The Digital Workplace Trends Report 2013 is very helpful for anyone who is involved with the digital workplace, whether you are starting to think about it, already planning how to transform your intranet, or wanting to check if what you have implemented is along the right track.
The real beauty in this great treasure trove of DW information for intranet practitioners will be:
- Trends – seeing how areas have stalled, accelerated, and the reasons why
- Layout – key findings shown as bullet points, graphs and bar charts to easily see key data
- Case study examples – a great addition and fascinating to read about real examples
- Dip in and out – choose to read one section, many, all sections. Whatever you decide this report will suit your needs.
If this was a printed instead of a digital document it would already be well-thumbed through with the corners bent by the times I have been reading sections again and again to learn more each time.
Don’t miss out on this unique research about the digital workplace.
Tags: benefit, best practice, digital workplace, engagement, money, research, value
This is the first in a series of posts showing examples of the benefits and savings organisations have gained by shifting work to a digital workplace. It draws on my previous posts on how you need to plan your strategy, governance, and management of content, tools, and services for a digital workplace. This is essential when transforming your intranet into a digital workplace.
I will be using examples from the Digital Workplace Group’s report ‘What is the financial value of investing in digital working?‘ that show what can be achieved if your organisation can take the right approach. My first example is how improved productivity can lead to huge savings in your time working and show on your organisation’s financial bottom line.
How to make the savings
I have posted on what you need to do to make productivity savings:
- Usability: clearly labelled content that’s easy to find
- IT capability: right tools to make best use of digital workplace
- Security: confidence in privacy of sensitive content
- Involvement: contribute to plans, make your needs known
What can be achieved
Organisations that have implemented these successfully have found:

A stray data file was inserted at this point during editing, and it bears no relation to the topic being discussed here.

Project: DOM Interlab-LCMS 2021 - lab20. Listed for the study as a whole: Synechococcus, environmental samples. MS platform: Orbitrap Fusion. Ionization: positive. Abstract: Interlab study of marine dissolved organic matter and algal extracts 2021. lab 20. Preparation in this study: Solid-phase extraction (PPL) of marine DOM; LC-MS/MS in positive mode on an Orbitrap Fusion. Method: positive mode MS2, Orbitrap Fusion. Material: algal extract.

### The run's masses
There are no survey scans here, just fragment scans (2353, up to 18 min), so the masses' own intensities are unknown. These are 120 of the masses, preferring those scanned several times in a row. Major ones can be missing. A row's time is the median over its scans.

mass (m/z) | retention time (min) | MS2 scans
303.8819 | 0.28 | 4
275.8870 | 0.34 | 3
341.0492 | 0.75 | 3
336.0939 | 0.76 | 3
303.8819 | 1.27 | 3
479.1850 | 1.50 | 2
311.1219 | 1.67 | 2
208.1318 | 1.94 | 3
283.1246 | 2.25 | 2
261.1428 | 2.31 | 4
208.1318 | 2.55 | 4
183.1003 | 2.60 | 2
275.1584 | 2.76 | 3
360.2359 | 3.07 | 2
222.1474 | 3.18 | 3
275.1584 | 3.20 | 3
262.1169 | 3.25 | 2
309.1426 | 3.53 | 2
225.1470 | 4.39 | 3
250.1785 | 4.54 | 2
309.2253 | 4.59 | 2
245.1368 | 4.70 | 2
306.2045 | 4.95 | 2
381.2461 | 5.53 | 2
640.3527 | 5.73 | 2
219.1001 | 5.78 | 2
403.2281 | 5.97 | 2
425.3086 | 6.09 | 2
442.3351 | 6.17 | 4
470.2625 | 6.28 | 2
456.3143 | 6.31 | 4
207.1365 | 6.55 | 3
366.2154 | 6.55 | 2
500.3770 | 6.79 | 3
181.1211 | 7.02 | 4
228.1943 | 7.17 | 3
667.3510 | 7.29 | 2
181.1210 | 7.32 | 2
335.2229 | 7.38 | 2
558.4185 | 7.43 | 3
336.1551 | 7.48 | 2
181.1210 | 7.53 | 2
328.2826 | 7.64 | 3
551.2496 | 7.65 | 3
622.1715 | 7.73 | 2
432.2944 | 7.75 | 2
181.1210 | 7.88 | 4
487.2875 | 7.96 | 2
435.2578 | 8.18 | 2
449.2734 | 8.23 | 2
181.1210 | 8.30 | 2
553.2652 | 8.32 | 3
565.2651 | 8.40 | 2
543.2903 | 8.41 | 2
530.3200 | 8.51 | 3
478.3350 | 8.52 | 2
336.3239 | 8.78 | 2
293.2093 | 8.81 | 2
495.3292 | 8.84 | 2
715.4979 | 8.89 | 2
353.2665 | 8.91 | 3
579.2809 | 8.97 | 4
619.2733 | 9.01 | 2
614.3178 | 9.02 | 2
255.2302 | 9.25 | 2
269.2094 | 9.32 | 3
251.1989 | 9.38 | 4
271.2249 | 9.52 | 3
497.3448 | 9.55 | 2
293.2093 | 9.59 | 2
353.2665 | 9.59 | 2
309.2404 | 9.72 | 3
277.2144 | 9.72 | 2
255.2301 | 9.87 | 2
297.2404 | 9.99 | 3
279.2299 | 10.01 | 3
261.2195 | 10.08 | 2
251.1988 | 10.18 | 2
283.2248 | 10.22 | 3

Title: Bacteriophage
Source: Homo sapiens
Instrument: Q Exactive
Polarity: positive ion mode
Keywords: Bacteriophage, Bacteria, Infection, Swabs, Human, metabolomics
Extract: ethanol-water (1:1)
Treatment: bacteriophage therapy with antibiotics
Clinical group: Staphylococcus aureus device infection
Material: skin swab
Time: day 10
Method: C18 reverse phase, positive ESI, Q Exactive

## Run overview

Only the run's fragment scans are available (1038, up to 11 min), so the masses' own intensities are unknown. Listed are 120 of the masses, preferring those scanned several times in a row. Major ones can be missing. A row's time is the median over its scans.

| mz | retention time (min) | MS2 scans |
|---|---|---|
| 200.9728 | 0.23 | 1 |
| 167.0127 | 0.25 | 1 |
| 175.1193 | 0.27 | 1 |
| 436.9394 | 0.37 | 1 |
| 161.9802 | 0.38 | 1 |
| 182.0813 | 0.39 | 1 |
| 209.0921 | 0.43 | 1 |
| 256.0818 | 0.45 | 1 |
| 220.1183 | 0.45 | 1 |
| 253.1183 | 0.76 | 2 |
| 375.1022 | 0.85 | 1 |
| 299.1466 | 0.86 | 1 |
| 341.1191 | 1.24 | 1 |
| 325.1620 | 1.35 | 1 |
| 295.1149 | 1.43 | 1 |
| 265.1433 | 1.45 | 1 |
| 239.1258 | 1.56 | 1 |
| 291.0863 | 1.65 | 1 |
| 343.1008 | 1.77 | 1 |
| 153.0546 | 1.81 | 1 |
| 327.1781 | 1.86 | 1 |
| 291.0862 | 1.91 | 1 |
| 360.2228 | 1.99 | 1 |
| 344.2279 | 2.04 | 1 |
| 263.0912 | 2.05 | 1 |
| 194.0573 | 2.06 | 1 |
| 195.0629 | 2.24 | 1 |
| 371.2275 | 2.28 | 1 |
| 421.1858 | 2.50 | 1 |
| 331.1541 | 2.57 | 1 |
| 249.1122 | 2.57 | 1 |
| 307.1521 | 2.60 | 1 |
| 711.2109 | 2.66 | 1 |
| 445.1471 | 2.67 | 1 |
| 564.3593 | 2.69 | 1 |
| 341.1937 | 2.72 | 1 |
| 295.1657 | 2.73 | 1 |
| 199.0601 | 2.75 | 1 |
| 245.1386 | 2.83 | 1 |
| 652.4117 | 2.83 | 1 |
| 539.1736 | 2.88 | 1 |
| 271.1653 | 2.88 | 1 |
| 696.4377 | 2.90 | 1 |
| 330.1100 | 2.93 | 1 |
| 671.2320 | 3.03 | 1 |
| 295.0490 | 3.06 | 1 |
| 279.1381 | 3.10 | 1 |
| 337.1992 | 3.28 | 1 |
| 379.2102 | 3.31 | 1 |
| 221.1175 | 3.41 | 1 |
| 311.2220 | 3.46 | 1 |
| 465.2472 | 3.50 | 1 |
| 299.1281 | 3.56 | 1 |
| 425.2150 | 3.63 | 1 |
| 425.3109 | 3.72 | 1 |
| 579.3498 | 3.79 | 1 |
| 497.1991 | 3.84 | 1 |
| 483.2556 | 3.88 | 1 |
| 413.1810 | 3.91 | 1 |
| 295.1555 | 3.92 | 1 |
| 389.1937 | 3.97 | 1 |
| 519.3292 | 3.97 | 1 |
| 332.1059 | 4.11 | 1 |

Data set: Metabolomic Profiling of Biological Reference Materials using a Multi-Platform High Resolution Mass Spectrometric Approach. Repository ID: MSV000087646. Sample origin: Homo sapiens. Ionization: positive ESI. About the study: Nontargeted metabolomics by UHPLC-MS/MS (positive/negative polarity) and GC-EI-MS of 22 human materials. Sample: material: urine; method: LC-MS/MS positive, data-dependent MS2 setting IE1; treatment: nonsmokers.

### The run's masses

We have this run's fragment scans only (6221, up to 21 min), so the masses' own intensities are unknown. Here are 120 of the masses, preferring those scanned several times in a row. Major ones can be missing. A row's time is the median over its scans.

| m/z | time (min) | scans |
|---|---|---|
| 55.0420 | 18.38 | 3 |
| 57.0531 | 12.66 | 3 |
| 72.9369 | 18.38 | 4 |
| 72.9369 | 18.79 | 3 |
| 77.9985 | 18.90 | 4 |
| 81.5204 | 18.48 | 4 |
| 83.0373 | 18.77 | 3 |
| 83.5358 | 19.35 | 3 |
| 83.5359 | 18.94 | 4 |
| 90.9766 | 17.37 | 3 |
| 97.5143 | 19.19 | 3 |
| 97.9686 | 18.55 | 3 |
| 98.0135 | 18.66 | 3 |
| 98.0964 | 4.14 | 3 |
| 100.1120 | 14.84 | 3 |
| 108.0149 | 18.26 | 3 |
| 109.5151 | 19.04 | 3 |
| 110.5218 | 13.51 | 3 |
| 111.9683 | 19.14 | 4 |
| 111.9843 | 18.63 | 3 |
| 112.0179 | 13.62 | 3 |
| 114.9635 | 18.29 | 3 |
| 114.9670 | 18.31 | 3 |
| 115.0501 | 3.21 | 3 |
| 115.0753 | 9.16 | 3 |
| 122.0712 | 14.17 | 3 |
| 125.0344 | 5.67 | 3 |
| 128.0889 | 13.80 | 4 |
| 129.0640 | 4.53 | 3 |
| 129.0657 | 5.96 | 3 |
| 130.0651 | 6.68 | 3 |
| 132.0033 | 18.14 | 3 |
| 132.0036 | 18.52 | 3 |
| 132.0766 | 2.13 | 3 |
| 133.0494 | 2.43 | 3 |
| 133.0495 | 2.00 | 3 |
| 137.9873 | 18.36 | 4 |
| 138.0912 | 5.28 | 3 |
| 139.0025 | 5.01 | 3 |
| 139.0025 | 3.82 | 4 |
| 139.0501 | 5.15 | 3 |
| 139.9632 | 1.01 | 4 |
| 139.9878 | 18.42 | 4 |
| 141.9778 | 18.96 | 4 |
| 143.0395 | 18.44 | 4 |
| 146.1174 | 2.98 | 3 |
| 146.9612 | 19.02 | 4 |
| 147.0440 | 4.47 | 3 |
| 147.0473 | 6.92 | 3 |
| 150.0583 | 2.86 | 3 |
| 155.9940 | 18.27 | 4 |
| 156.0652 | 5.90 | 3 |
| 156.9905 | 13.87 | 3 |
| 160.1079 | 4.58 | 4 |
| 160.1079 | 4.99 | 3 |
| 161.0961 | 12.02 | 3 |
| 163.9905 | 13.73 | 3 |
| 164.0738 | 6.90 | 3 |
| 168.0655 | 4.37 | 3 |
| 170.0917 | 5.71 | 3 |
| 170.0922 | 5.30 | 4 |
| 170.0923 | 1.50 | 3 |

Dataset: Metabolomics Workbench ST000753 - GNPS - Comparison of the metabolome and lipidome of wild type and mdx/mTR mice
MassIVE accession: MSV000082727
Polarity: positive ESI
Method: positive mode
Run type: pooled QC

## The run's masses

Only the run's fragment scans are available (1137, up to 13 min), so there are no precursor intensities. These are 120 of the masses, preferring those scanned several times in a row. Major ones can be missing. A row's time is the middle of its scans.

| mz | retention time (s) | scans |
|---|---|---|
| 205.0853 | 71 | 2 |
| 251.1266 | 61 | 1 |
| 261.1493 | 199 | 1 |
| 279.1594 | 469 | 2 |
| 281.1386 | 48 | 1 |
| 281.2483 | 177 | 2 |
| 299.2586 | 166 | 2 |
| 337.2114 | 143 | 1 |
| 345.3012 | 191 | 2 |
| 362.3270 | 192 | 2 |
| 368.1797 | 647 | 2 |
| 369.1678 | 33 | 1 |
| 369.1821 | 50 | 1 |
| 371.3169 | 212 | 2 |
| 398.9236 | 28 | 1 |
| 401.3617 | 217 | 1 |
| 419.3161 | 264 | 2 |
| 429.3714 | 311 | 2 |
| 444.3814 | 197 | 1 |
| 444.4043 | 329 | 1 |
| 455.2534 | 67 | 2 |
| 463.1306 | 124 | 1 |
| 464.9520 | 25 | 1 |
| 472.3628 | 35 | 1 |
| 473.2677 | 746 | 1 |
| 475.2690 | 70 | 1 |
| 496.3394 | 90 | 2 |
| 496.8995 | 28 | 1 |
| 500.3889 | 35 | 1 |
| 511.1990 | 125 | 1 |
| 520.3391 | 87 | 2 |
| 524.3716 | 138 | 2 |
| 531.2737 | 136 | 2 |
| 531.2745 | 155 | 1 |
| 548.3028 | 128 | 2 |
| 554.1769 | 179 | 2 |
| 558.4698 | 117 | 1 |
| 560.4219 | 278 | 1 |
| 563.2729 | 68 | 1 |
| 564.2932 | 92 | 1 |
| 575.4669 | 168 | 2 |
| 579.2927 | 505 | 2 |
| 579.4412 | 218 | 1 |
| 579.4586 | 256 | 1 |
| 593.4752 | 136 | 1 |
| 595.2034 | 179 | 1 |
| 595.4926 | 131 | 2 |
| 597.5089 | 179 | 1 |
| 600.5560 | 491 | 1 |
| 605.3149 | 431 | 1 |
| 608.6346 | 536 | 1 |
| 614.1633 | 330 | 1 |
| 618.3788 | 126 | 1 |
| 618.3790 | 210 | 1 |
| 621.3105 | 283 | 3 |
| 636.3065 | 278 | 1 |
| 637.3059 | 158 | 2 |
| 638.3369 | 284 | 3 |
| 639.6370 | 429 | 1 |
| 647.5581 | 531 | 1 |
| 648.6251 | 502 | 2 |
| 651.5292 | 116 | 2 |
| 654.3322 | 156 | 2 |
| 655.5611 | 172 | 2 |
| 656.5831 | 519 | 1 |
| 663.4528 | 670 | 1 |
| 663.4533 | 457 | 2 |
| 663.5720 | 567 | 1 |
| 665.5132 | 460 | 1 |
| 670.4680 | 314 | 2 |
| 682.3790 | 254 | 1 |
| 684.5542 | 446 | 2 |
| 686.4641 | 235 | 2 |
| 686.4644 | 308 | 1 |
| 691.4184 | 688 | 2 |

- Improved productivity is the benefit that will have the most impact with senior management
- Work that happens in traditional offices is often inefficient
- Employee engagement is stronger with flexible working
- Engaged employees work harder and better
- Increased productivity through people working half the week from home
- Flexible work programmes improve productivity
- Investment is needed to increase productivity through new ways of working programmes
- BT now has 15,000 homeworkers out of 92,000 people who are 20% more productive (I know! I have been a homeworker for many years)
- Microsoft improved productivity by 28 minutes per person per day ($86m) through use of unified communications technology
- UPS homeworkers increased productivity by 17% and job satisfaction by 86%
There are more examples and details in ‘What is the financial value of investing in digital working‘. My next post in this series will cover declines in absenteeism.
Tags: benefit, digital workplace, money, plan, strategy, value
When you are proposing a Digital Workplace to your organisation you need to decide how to present this to your senior managers as well as what the benefits will be. Here are a few tips I have found have helped me and my clients to succeed:
1. Don’t use any technical terms
Find out who you will be presenting, meeting, or discussing your proposal with. Use the language that your audience understands best. Don’t use technology terms or abbreviations.
2. Really understand what your organisation needs
What is the overall strategy for your organisation? What are the key priorities? How can a digital workplace support them?
3. Find a quick win
Try to identify something within your control, needs little time or money to achieve, but will make your senior managers look up and take notice because of the difference it will make when achieved.
4. Find something which will have a big impact
Maybe a difficult and inefficient process? Maybe an activity that can make a big saving in money? Maybe something which affects everyone? It has to make a difference that will get everyone’s attention.
5. Show slides with before and after scenarios
You need to make sure you explain clearly with examples of what is happening now and how it will change afterwards. Your examples need to show money saved, time saved, extra revenue, better productivity, etc. They can be shown words or graphic but they must be clear and easily understood.
6. Be honest about timescales
Senior managers quickly get turned off from a project if the reality is different to the expectation you have set. Make sure you can justify what you are showing.
Tags: benchmark, benefit, best practice, digital workplace, engagement, research, value
For the past two years I have posted about why it benefits organisations who move from a physical to a digital workplace for their employees to use. Many organisations have dipped their toe in the water but few have grasped the full potential benefits that can be gained.